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The economic stakes of bitcoin

Bitcoin's Unique Value Proposition

Bitcoin, a cryptocurrency, derives its value from universal acceptance within the monetary system. Rarity is a crucial factor, preventing easy replication akin to the counterfeiting challenge faced by traditional currencies.


The Intricacies of Bitcoin's Value

Beyond acceptance, the value of bitcoin is intricately tied to economic mechanisms influenced by supply and demand dynamics.

Mining and Currency Issuance

The Block Mining Process

In the primary market, bitcoins are generated through the mining of each block. A pivotal rule dictates a halving of the mined block's reward every 210,000 blocks, ultimately capping the total circulating bitcoins at 21 million. The Bitcoin Foundation consortium oversees this modifiable protocol, allowing adjustments in response to market fluctuations, albeit with the risk of a hard fork.

The Electricity Conundrum

The primary cost of mining lies in electricity, constituting over 90% of a mining farm's total expenses. In 2015, the bitcoin network's electricity consumption surpassed 173 megawatts, equivalent to 20% of a nuclear plant's output, costing around $178 million annually. However, this cost, when put in the context of global ATM networks, is relatively modest, estimated at 400 megawatts.

Negative Externalities of Mining

Mining introduces a negative externality—each new miner increases individual revenue but collectively raises the overall cost. The difficulty of the cryptographic problem escalates with the number and capacity of miners, risking overinvestment and undermining the decentralized nature of the public blockchain.

Bitcoin's Secondary Market Value

Bitcoin's value in the secondary market aligns more with a financial investment, shaped by anticipations of gains and various influencing factors.

The Demand Dynamics

Bitcoin's demand arises from diverse user concerns, spanning from positives to potential risks.

Anonymity in Transactions

  • Cash reigns as the only 100% anonymous means of payment, with bitcoin and other cryptocurrencies closely following. The pseudonym system in the bitcoin protocol ensures transactional anonymity, with some cryptocurrencies like Zcash going a step further by concealing all transaction metadata.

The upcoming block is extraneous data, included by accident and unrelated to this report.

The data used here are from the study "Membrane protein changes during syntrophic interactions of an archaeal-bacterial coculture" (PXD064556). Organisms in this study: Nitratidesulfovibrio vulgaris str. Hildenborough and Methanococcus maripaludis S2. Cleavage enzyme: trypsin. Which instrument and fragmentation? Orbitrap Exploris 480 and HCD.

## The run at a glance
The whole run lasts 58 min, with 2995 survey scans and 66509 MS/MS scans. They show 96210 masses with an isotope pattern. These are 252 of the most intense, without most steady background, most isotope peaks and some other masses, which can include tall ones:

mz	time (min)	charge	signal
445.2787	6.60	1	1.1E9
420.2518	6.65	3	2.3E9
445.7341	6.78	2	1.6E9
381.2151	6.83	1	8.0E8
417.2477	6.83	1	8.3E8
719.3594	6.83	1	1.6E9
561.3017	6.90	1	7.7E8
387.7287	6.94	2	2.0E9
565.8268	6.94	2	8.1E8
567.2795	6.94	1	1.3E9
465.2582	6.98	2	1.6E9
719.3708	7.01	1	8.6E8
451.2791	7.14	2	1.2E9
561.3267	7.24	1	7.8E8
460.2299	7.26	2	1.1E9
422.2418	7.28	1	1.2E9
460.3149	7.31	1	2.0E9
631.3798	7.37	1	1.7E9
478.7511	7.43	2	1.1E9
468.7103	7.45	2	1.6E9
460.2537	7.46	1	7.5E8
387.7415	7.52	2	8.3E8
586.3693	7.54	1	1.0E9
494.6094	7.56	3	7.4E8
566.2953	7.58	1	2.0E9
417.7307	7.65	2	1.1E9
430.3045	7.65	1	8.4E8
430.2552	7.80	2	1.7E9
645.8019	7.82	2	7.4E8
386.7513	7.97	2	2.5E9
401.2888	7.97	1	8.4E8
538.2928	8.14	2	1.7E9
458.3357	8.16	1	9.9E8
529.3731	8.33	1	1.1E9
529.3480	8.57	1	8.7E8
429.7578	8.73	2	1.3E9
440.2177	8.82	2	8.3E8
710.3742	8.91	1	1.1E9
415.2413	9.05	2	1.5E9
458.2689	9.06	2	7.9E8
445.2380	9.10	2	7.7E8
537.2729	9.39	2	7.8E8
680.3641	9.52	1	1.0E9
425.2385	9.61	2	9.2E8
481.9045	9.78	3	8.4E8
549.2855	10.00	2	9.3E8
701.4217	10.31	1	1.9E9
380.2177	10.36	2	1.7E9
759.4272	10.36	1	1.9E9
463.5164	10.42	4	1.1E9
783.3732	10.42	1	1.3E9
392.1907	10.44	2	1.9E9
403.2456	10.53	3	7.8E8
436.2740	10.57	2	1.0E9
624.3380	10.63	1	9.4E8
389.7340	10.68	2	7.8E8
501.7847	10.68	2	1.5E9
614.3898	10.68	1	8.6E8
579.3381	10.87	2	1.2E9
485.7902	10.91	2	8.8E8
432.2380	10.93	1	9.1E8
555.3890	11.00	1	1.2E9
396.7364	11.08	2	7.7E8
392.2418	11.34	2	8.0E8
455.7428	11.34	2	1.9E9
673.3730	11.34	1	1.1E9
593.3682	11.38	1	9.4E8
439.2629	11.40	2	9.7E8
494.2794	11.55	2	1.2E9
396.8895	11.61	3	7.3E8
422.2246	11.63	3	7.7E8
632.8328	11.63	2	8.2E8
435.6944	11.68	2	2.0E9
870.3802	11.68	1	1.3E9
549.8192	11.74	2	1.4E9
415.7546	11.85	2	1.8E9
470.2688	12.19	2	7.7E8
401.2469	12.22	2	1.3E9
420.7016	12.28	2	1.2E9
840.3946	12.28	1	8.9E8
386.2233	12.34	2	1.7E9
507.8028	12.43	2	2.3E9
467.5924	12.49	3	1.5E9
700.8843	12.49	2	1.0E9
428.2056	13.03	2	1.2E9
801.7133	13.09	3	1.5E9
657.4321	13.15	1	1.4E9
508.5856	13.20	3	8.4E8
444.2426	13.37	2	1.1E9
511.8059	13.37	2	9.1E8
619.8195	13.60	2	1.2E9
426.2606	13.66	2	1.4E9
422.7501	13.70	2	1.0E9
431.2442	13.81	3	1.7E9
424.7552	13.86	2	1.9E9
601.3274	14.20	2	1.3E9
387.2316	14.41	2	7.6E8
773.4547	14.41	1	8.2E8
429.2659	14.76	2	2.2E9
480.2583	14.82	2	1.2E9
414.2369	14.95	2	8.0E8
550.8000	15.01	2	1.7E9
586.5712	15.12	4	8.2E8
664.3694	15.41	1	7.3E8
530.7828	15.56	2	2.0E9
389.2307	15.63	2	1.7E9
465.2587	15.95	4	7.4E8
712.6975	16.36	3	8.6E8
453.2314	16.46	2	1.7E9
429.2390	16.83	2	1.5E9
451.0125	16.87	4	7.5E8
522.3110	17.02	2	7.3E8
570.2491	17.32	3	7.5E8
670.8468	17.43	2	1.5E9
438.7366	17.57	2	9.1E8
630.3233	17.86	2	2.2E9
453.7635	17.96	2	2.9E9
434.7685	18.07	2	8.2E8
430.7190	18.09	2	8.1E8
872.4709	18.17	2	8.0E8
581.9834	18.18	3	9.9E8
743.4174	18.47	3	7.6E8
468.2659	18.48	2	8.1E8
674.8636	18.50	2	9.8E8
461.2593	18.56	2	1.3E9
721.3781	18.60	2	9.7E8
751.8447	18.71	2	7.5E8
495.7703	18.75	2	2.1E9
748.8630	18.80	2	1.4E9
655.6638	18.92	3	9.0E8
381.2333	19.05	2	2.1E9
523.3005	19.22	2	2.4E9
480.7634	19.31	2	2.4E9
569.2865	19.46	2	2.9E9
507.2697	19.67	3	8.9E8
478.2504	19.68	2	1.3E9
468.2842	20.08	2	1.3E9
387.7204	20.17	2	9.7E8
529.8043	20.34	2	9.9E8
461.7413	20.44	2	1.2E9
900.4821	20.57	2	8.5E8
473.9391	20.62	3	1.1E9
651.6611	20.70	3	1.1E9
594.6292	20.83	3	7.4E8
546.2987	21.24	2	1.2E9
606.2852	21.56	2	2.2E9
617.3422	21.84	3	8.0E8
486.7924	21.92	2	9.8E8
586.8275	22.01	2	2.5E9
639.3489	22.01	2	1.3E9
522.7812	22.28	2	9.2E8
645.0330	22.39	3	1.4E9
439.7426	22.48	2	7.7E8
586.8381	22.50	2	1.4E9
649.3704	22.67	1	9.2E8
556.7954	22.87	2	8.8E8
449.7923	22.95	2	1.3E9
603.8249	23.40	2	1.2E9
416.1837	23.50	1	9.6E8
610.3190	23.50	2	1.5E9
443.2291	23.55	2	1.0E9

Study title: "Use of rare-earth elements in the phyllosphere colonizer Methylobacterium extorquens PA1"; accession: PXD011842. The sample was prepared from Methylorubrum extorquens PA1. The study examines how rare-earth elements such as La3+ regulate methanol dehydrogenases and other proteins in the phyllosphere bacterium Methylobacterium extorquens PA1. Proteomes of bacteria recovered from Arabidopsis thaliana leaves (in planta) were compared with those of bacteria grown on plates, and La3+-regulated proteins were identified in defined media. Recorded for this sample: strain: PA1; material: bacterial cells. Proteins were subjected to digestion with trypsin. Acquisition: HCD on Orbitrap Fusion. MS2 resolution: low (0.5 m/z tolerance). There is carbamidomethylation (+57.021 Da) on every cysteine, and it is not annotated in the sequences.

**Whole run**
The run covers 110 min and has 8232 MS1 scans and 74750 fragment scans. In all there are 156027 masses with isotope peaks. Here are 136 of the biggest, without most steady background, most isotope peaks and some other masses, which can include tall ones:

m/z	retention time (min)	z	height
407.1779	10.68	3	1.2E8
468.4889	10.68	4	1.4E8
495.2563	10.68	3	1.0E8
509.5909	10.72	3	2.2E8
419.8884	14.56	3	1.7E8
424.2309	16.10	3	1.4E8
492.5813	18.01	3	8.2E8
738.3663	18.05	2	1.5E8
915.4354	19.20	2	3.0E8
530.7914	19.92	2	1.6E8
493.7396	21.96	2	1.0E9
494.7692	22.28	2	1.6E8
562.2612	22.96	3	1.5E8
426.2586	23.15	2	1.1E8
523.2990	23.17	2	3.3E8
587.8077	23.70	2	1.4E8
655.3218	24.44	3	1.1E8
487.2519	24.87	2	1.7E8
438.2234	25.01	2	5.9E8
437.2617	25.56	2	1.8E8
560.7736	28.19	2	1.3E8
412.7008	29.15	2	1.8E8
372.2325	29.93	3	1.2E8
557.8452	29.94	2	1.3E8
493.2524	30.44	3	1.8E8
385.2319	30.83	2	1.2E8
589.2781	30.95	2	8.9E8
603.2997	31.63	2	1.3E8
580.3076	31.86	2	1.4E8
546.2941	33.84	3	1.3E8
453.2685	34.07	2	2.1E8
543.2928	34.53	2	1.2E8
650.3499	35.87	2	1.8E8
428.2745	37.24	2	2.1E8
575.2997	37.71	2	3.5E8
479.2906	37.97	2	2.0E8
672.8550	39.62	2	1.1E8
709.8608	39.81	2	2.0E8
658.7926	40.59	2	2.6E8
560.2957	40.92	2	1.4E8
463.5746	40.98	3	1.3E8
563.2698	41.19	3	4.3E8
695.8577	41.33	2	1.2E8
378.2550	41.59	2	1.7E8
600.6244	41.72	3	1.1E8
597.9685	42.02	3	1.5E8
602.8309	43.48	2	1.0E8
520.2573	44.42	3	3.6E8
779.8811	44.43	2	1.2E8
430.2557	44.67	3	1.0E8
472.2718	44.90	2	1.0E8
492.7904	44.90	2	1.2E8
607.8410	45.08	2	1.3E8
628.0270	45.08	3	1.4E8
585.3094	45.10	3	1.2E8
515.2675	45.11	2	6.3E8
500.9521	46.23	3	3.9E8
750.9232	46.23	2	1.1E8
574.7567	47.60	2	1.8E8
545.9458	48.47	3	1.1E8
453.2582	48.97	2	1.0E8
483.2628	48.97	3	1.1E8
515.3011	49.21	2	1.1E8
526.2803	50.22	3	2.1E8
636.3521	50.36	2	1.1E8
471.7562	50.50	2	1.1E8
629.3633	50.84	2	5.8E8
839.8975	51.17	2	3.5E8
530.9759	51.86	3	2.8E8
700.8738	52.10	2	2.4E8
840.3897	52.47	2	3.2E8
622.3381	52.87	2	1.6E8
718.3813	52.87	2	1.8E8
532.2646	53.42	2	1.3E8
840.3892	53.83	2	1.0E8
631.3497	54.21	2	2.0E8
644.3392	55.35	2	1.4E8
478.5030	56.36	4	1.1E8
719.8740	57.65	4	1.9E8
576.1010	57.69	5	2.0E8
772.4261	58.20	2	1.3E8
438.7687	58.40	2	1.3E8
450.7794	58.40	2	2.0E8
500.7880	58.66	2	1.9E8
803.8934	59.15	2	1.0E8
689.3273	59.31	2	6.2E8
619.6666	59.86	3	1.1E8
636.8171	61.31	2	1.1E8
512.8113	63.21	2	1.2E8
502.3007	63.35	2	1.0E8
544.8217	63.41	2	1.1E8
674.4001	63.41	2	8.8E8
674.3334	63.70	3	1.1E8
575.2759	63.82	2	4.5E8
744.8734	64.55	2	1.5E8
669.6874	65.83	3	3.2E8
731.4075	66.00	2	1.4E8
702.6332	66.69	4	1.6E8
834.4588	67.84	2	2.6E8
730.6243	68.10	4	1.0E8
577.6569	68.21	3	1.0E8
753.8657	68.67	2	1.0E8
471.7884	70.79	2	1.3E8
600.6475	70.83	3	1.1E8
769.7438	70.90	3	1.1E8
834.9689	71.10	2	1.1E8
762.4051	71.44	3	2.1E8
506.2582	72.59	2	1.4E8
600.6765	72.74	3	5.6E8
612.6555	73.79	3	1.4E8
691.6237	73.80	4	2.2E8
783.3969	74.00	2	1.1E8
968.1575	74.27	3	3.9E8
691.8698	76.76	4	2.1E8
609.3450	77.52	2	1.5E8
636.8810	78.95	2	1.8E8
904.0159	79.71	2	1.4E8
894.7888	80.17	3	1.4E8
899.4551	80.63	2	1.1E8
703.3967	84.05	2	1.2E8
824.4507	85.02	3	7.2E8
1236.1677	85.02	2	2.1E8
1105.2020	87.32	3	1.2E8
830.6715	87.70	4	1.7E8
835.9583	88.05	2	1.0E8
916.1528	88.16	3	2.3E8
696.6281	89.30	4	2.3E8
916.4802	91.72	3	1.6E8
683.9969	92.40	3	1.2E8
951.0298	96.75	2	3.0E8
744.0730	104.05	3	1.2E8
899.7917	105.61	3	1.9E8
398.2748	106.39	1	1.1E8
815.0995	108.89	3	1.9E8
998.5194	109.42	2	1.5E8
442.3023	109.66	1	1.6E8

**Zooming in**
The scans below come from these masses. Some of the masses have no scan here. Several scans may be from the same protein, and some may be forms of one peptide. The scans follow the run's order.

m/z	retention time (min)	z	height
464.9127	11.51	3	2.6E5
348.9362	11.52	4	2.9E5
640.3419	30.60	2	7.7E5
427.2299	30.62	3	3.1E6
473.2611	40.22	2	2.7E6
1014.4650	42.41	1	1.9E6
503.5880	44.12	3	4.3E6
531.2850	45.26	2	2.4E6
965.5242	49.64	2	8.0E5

Why Opt for Anonymity?

  • Avoiding traces for surveillance by the State, employers, and certain companies.
  • Countering price discrimination strategies employed by companies and banks.
  • Mitigating the inundation of targeted advertisements resulting from leaving traces through payments.


Bitcoin's value is a multifaceted interplay between acceptance, economic mechanisms, mining intricacies, and market dynamics. Understanding the cryptocurrency's journey from the primary market to the secondary market sheds light on its evolving role in the global financial landscape.


Q: How does the halving of mined block rewards impact bitcoin's circulation?

A: The halving occurs every 210,000 blocks, gradually limiting the total circulating bitcoins to 21 million.

Q: What role does electricity play in bitcoin mining costs?

A: Electricity constitutes over 90% of the total expenses of a mining farm, a critical factor in the cost dynamics.

Q: Can adjustments be made to the monetary rule governing bitcoin issuance?

A: Yes, the Bitcoin Foundation consortium has the authority to modify the protocol, albeit with the risk of a hard fork.

Q: How does the negative externality in mining impact the overall blockchain efficiency?

A: Overinvestment in mining capacity increases the overall cost, compromising the decentralized nature and efficiency of the blockchain.

Q: What factors contribute to the demand for bitcoin in the secondary market?

A: The demand is shaped by user concerns, ranging from transactional anonymity to potential investment gains.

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